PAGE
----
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'Chemo Brain' After Breast Cancer Backed by Study
Women's symptoms were typically mild, review found, and strategies exist to manage them.
FRIDAY, Sept. 7 (HealthDay News) -- Breast cancer patients treated with chemotherapy are at risk for mild mental deficits known collectively as "chemo brain," a new study finds.
Researchers at the Moffitt Cancer Center in Tampa, Fla., reviewed existing research on brain function ("cognitive" functioning) in breast cancer patients who received standard doses of chemotherapy for at least six months.
The analysis revealed that, on average, these patients had mild impairments in verbal abilities (such as difficulty choosing words) and visual-spatial abilities (such as getting lost more easily).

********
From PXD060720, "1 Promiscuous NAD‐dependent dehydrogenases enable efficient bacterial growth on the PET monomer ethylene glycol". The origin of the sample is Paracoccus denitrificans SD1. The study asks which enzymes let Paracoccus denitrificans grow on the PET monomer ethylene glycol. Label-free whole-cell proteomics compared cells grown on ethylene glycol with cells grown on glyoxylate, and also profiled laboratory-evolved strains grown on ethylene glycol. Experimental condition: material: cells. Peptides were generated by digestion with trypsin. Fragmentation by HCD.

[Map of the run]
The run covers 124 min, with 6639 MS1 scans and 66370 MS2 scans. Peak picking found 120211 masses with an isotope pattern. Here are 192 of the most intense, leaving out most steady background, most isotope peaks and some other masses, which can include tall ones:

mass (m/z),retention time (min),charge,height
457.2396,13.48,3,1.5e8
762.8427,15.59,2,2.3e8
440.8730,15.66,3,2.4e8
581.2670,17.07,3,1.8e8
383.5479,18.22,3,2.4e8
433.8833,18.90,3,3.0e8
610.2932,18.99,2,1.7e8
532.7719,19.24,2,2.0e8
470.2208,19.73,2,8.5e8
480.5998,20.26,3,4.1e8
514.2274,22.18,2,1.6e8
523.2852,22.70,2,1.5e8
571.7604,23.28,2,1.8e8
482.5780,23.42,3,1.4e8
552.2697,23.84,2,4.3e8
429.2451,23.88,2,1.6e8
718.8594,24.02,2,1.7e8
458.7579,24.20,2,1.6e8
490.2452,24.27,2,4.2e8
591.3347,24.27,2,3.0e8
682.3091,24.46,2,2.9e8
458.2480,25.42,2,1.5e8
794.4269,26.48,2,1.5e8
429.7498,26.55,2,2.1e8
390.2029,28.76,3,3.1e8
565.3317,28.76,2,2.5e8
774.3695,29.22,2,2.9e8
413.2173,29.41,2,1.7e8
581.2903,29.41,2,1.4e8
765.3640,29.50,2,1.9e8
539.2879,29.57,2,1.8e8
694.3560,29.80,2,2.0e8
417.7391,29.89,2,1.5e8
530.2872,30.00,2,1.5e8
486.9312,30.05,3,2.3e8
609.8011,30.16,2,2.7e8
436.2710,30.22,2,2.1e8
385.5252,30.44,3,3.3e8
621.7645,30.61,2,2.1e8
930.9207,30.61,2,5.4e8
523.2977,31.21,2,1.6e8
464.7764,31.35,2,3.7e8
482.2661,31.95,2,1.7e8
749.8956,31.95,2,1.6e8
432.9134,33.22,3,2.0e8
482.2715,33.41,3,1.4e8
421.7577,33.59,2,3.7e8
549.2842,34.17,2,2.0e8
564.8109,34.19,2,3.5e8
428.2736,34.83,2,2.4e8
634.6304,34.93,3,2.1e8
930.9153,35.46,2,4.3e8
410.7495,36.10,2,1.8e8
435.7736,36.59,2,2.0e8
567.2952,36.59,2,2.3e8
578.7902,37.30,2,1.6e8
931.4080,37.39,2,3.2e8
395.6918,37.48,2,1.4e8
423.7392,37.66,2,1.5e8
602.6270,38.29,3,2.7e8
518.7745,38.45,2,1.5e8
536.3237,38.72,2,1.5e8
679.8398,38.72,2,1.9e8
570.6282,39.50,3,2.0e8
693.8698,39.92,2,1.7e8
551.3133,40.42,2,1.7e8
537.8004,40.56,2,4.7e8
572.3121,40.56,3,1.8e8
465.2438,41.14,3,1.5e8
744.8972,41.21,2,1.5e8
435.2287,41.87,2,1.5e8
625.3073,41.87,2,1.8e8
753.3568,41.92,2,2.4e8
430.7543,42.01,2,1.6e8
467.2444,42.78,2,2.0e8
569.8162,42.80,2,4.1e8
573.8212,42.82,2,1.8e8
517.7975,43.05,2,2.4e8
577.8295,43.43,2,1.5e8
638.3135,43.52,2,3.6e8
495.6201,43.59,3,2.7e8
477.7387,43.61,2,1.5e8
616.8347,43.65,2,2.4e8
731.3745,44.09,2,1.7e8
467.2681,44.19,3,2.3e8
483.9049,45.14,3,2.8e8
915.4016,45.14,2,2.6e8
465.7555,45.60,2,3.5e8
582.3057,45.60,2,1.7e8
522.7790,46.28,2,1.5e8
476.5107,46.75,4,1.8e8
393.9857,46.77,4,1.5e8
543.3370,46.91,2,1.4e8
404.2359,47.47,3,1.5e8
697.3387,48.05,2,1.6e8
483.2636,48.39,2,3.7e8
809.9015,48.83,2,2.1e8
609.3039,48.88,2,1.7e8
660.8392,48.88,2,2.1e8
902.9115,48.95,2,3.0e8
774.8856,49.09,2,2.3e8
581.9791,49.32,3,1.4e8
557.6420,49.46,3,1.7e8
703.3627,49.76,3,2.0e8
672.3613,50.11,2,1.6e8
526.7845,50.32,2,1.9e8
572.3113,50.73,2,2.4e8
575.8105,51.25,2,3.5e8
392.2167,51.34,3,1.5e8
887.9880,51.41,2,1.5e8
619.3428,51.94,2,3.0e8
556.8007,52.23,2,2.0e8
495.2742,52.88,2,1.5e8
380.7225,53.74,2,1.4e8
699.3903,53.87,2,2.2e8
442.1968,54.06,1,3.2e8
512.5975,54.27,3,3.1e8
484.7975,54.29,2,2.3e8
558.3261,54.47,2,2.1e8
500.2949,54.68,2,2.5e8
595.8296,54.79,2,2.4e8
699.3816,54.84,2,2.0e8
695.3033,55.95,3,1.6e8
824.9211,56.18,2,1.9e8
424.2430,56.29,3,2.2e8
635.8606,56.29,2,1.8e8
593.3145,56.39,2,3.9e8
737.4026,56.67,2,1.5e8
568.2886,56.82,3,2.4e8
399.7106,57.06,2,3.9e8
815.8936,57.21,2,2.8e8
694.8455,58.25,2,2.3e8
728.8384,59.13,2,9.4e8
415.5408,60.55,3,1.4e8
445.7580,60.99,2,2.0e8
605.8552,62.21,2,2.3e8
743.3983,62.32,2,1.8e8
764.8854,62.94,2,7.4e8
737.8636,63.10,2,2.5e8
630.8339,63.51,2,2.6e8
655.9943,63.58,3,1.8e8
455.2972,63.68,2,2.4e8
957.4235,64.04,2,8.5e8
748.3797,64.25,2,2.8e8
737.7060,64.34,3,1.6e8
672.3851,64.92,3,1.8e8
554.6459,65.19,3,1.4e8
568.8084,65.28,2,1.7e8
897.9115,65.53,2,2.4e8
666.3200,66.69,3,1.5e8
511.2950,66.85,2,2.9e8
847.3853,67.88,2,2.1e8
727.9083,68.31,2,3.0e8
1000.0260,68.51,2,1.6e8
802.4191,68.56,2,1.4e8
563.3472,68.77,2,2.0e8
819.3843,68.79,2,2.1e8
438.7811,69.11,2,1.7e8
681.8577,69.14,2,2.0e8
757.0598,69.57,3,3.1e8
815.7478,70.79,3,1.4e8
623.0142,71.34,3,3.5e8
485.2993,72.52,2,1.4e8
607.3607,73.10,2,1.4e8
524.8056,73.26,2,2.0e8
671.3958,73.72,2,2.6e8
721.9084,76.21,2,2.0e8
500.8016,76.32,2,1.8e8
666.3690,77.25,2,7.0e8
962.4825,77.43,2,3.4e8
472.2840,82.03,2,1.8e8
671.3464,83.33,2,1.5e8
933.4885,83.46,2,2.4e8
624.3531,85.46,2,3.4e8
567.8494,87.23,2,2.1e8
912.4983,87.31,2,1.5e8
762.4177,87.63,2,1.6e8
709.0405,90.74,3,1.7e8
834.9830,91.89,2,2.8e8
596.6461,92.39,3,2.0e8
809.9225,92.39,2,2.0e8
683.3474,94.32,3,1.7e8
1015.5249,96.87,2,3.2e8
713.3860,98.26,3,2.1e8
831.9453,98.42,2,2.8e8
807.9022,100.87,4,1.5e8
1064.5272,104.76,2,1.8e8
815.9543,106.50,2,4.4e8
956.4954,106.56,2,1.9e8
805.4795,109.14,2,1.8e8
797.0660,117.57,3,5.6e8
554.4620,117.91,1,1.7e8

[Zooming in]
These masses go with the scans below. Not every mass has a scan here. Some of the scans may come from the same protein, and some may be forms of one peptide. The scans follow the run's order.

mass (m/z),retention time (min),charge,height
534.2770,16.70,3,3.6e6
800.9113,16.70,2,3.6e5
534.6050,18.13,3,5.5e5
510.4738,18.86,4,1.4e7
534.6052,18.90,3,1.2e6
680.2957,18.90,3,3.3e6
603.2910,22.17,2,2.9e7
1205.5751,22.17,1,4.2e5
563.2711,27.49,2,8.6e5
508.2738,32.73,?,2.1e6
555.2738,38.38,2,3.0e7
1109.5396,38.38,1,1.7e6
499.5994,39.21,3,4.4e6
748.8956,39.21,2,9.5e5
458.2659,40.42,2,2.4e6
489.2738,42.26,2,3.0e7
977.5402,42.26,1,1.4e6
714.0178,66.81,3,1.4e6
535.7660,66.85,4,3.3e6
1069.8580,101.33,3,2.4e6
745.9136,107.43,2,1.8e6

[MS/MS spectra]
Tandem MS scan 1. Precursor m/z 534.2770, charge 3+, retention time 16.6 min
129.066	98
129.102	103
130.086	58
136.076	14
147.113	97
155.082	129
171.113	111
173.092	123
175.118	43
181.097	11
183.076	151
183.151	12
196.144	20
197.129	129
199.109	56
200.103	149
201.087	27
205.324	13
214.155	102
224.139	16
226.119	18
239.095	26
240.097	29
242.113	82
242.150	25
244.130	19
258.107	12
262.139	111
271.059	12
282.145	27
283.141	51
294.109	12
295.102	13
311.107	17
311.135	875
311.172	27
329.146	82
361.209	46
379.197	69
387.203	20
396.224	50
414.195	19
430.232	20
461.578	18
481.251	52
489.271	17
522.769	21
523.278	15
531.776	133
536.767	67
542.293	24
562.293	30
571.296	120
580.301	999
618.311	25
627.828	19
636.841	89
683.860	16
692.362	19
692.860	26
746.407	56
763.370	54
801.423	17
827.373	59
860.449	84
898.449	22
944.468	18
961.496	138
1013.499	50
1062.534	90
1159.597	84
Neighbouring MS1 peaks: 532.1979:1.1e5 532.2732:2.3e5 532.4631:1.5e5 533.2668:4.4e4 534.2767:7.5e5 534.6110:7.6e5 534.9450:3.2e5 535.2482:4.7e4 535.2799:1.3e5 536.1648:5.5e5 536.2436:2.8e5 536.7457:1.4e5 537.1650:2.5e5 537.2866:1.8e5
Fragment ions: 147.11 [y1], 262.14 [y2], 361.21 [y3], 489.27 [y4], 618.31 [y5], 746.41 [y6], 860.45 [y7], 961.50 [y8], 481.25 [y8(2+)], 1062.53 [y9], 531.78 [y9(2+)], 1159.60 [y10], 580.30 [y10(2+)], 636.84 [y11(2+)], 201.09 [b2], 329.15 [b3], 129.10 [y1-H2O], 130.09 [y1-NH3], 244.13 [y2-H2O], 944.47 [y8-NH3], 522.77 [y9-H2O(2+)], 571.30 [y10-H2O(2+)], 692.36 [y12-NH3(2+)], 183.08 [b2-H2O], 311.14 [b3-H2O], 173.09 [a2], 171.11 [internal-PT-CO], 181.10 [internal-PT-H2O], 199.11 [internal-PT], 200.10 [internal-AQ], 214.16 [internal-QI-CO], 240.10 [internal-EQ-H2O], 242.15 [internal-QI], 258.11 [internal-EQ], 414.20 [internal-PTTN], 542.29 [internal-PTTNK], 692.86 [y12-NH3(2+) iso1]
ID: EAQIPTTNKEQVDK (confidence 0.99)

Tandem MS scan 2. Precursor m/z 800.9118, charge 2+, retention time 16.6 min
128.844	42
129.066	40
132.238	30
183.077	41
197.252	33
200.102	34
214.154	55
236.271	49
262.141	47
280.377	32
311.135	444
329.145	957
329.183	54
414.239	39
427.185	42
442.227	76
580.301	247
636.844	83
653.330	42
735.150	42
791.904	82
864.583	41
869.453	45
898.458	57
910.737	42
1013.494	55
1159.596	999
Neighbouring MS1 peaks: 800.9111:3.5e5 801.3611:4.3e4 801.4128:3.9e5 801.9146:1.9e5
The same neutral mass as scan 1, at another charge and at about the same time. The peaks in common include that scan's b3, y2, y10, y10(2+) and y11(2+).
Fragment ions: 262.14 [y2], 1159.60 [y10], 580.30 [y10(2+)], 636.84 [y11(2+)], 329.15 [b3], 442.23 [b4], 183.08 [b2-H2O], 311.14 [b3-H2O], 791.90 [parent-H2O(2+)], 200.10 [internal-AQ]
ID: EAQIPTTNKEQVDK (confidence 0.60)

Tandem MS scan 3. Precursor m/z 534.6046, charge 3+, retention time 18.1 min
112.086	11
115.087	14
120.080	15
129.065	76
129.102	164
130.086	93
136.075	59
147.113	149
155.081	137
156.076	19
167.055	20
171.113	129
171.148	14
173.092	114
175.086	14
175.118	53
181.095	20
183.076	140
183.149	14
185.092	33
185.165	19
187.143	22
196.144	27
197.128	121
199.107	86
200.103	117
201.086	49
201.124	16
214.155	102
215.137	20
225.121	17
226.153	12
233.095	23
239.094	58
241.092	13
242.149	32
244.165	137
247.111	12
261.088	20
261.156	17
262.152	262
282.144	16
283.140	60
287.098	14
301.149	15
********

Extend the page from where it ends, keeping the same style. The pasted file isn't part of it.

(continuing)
Mental functioning varied among the patients, with some reporting no problems and others reporting more severe or widespread impairments, the investigators found.
The study was published online Aug. 27 in the Journal of Clinical Oncology.
"Breast cancer patients treated with chemotherapy who have subsequent cognitive deficits should be referred to a neuropsychologist for evaluation and management of the deficits," lead author Heather Jim, whose research focuses on the psychosocial and behavioral aspects of cancer survivorship, said in a Moffitt news release.
"Management usually involves developing an awareness of the situations in which their cognitive difficulties are likely to arise so that they can come up with strategies to compensate," she explained. "Research shows that such strategies can make a big difference in daily life when cognitive difficulties do arise."
The American Cancer Society has more about chemo brain.
(SOURCE: Moffitt Cancer Center, news release, Sept. 4, 2012)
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